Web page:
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Stand on a six foot ladder, sit them into the front end loader on the tractor and drive to the house.

G3farms is now going to be the Forum's Health and Safety Moderator!!!🤣

To you folks that have four or more medium supers on top of two deep brood boxes how do you lift the upper supers on and off?
Carefully. We had a heck of a flow that year and the girls were filling boxes quicker that UPS delivered our extractor. That picture of my daughter, is of her standing on the 2" x 12" of a raised box herb garden and she's 5'-7" tall with a hive stand that's top surface is a foot off the ground. Each of those medium boxes were over 35 pounds of honey and I'm 6'-2", they were still back breakers. Keep in mind-they were chuck full of somewhat annoyed bees. I'd stay at 2 mediums and have a third in reserve, strip off the bottom one, extract and throw the first one back on- a honey conveyor. Reality is with 30 plus hives now, I'm buying ready made boxes by the pallet-not cheap but you can never have enough woodenware. May have to get one of those tractors and ladders.
 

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I like to have 3 supers available per hive.
 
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If you have room, it helps to have a couple of used freezers dedicated to holding full frames. I pulled off 8 full boxes yesterday---just so I could continue to reach the top of the hives. Another idea is to invite help. I have two younger, stronger, taller friends who help out with the heaving lifting when needed. Moving those honey boxes is a huge nuisance when checking for swarming or pulling frames for nucs!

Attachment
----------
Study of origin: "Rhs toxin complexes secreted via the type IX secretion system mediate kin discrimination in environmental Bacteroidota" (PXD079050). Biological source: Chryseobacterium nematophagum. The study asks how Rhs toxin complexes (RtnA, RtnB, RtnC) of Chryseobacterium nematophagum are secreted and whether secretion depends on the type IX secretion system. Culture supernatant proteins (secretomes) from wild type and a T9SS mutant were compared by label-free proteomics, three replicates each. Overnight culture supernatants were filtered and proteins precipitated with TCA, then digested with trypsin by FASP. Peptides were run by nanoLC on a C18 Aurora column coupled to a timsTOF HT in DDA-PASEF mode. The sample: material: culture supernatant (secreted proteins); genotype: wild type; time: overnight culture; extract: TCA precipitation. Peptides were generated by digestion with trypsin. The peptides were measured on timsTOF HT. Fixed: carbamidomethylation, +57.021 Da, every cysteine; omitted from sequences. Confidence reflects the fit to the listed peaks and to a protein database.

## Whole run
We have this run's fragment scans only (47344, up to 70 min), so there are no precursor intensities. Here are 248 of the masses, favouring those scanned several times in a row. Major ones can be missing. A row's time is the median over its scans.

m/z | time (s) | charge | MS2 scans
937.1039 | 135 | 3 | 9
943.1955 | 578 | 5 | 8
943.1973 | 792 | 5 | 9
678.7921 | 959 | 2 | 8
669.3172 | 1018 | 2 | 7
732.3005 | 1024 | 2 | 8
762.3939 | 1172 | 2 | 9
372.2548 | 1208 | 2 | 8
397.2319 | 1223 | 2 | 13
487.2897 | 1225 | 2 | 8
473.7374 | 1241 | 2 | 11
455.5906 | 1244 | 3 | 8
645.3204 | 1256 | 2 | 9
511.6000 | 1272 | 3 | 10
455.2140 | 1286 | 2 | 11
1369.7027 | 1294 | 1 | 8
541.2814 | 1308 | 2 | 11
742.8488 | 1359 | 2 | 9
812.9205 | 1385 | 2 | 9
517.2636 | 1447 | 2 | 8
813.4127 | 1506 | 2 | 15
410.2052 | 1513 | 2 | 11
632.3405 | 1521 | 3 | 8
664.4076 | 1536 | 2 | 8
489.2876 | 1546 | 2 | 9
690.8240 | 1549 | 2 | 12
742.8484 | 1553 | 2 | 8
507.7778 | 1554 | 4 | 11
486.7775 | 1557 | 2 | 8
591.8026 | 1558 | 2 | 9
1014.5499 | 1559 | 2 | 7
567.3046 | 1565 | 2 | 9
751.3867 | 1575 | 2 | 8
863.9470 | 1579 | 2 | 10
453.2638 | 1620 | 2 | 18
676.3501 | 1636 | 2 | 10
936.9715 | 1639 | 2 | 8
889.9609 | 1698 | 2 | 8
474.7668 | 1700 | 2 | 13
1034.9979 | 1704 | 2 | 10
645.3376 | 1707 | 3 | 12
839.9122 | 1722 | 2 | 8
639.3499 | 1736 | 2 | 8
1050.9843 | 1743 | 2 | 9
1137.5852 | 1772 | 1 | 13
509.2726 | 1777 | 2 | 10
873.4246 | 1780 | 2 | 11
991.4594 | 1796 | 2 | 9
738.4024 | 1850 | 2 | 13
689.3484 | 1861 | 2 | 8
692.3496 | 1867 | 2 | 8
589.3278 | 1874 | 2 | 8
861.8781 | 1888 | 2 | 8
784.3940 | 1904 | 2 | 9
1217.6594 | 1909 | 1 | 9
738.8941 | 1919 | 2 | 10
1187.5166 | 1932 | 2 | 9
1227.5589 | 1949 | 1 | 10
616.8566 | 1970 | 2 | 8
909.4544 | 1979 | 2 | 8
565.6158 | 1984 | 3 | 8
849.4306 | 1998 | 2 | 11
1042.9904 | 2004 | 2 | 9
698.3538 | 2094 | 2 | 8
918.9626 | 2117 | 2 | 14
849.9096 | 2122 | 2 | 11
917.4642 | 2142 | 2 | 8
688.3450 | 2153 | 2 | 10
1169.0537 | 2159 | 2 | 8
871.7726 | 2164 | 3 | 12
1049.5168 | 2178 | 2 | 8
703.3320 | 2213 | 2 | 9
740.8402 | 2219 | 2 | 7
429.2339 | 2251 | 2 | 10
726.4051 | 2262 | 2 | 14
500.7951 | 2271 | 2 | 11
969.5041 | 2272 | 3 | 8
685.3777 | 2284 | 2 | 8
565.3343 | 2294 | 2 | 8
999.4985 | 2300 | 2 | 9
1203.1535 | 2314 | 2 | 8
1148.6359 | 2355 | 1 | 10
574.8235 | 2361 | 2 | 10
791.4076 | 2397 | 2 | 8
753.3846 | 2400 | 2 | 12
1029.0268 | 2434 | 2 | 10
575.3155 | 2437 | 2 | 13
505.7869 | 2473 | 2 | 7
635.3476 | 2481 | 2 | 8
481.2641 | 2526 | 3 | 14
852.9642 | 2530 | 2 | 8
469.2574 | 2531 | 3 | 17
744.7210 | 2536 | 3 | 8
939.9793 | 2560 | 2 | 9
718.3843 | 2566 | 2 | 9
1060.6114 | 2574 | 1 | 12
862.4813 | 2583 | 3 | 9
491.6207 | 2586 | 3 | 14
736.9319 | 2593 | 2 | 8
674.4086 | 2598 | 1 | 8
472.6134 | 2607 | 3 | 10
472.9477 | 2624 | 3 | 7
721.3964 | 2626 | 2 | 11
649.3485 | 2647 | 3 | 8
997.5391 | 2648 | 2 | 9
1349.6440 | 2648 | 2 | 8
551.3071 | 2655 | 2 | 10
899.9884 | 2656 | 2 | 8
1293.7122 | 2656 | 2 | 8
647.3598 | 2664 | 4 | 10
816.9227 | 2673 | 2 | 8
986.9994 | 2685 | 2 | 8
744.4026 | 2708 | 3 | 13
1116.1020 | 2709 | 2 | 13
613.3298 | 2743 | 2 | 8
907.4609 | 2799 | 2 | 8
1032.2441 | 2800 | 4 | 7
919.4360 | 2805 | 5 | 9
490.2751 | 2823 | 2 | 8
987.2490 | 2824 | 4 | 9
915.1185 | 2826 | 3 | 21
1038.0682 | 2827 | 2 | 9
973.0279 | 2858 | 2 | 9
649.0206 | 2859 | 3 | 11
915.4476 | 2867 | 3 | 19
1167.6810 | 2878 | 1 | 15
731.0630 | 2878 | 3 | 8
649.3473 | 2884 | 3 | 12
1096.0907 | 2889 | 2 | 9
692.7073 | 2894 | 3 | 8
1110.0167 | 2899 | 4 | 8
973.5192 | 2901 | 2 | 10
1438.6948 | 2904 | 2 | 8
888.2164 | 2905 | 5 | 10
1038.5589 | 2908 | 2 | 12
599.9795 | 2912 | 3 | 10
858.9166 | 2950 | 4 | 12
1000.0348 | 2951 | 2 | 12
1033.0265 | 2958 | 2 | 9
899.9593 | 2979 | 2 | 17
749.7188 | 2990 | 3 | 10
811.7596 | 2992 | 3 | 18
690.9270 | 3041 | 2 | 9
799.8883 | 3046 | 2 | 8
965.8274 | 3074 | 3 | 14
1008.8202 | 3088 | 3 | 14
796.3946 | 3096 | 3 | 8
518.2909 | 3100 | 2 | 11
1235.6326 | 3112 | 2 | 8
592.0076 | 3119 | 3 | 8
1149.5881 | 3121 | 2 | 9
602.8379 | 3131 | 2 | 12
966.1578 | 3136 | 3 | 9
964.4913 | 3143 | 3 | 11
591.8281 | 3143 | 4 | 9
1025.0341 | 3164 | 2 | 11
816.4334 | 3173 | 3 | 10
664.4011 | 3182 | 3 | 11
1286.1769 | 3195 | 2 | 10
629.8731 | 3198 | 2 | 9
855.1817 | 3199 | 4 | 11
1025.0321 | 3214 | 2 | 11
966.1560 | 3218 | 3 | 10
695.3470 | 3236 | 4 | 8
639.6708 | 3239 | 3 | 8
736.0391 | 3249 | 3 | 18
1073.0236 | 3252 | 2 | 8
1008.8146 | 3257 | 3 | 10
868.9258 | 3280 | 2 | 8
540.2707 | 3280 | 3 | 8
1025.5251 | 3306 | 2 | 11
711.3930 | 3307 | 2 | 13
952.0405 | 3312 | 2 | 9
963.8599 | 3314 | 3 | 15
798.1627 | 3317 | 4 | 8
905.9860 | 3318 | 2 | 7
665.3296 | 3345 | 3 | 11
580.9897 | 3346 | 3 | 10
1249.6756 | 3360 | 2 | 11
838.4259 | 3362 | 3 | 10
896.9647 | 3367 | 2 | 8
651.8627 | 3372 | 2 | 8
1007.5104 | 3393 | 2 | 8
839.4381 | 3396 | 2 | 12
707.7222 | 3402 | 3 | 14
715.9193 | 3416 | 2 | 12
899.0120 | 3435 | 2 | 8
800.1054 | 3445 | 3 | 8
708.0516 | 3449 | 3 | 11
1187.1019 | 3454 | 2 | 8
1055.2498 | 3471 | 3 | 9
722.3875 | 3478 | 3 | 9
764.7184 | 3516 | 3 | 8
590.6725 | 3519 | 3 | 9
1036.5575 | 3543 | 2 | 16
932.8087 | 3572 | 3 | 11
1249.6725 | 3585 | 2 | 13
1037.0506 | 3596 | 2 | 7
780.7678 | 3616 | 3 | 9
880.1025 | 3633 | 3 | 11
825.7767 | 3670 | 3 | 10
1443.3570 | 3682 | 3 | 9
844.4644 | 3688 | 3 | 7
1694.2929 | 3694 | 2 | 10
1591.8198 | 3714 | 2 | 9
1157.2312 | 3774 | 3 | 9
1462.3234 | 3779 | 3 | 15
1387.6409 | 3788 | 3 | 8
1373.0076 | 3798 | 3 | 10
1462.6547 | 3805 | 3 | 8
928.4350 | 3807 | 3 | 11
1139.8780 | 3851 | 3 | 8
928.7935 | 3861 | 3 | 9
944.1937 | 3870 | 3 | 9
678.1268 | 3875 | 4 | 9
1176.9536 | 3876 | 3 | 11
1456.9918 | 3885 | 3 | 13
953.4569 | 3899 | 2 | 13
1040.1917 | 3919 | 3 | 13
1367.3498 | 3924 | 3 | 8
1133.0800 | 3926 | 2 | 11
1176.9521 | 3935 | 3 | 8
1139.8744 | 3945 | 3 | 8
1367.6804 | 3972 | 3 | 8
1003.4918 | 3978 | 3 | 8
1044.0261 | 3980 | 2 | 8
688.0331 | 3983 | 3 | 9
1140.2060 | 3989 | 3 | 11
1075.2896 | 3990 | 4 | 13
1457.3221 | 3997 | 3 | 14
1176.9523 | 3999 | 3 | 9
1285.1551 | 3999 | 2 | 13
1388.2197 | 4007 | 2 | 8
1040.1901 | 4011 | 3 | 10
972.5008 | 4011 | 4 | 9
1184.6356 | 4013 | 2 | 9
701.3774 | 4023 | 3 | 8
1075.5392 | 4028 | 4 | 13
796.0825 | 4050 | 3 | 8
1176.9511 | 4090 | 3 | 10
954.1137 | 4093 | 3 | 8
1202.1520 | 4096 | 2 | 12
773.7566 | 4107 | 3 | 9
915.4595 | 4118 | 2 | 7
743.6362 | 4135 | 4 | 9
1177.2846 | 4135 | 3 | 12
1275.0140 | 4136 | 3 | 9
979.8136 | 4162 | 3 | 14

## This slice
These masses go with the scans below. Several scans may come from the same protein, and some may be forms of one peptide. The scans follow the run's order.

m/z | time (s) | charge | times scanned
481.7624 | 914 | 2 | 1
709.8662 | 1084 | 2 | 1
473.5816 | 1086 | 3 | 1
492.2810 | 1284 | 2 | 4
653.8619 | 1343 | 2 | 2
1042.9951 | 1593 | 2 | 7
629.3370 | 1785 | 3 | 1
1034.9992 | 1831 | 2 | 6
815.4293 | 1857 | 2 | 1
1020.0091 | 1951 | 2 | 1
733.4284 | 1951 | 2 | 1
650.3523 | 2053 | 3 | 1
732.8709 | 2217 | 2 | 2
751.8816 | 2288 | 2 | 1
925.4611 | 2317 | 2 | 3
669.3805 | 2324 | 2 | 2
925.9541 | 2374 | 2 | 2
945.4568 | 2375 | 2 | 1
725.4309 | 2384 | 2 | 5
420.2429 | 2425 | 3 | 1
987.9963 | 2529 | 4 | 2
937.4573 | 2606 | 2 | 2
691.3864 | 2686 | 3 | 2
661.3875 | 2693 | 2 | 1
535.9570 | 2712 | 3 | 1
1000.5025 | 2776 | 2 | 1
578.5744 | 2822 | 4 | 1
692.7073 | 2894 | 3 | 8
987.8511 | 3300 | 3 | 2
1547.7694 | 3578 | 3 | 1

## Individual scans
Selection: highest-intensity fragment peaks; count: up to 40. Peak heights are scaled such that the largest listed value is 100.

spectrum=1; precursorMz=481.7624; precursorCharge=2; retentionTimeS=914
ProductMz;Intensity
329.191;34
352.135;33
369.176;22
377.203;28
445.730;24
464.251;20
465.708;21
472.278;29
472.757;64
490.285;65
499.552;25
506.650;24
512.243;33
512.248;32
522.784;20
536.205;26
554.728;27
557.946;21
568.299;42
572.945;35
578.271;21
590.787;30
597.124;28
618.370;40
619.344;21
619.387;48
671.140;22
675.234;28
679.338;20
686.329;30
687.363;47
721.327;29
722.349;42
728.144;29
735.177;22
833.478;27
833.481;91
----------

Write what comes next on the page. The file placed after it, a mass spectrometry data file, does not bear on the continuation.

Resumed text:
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For the past 12 years I have run my apiary with all 3/4 boxes for both brood and honey supers, and here in Auckland, New Zealand, a temperate climate, I run 2 x brood and 3 x honey. I find it helps to have only one size of box and one size of frame and cycle the frames over the years. First and second year as honey frames and then third and fourth year as brood. After that they need a good clean to get rid of old wax, cocoons and residu of treatments and any disease that may linger on in the frames!
 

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When buying equipment, how may supers do y'all buy per hive? Or, in there words, how many supers should one have on hand for each honey production hive?
Well I make mine, but make or but is the same question.
I would think 4 mediums would cover "most" of the hives.

One year with a heavy flow and Me light on supers, when I added the third, I pulled the first and extracted, then put it back, was amazed how fast they fill a wet in the flow but it did buy me some time to make more that winter.

GG
 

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In the Dakotas with a good year for clover, they will have 8-9 medium supers filled up.
In NE Georgia, I just took the fifth medium super off my best hive since our clover is fading away. And our privet flow was only half of what it usually can be.
I think these folks are using deeps as supers: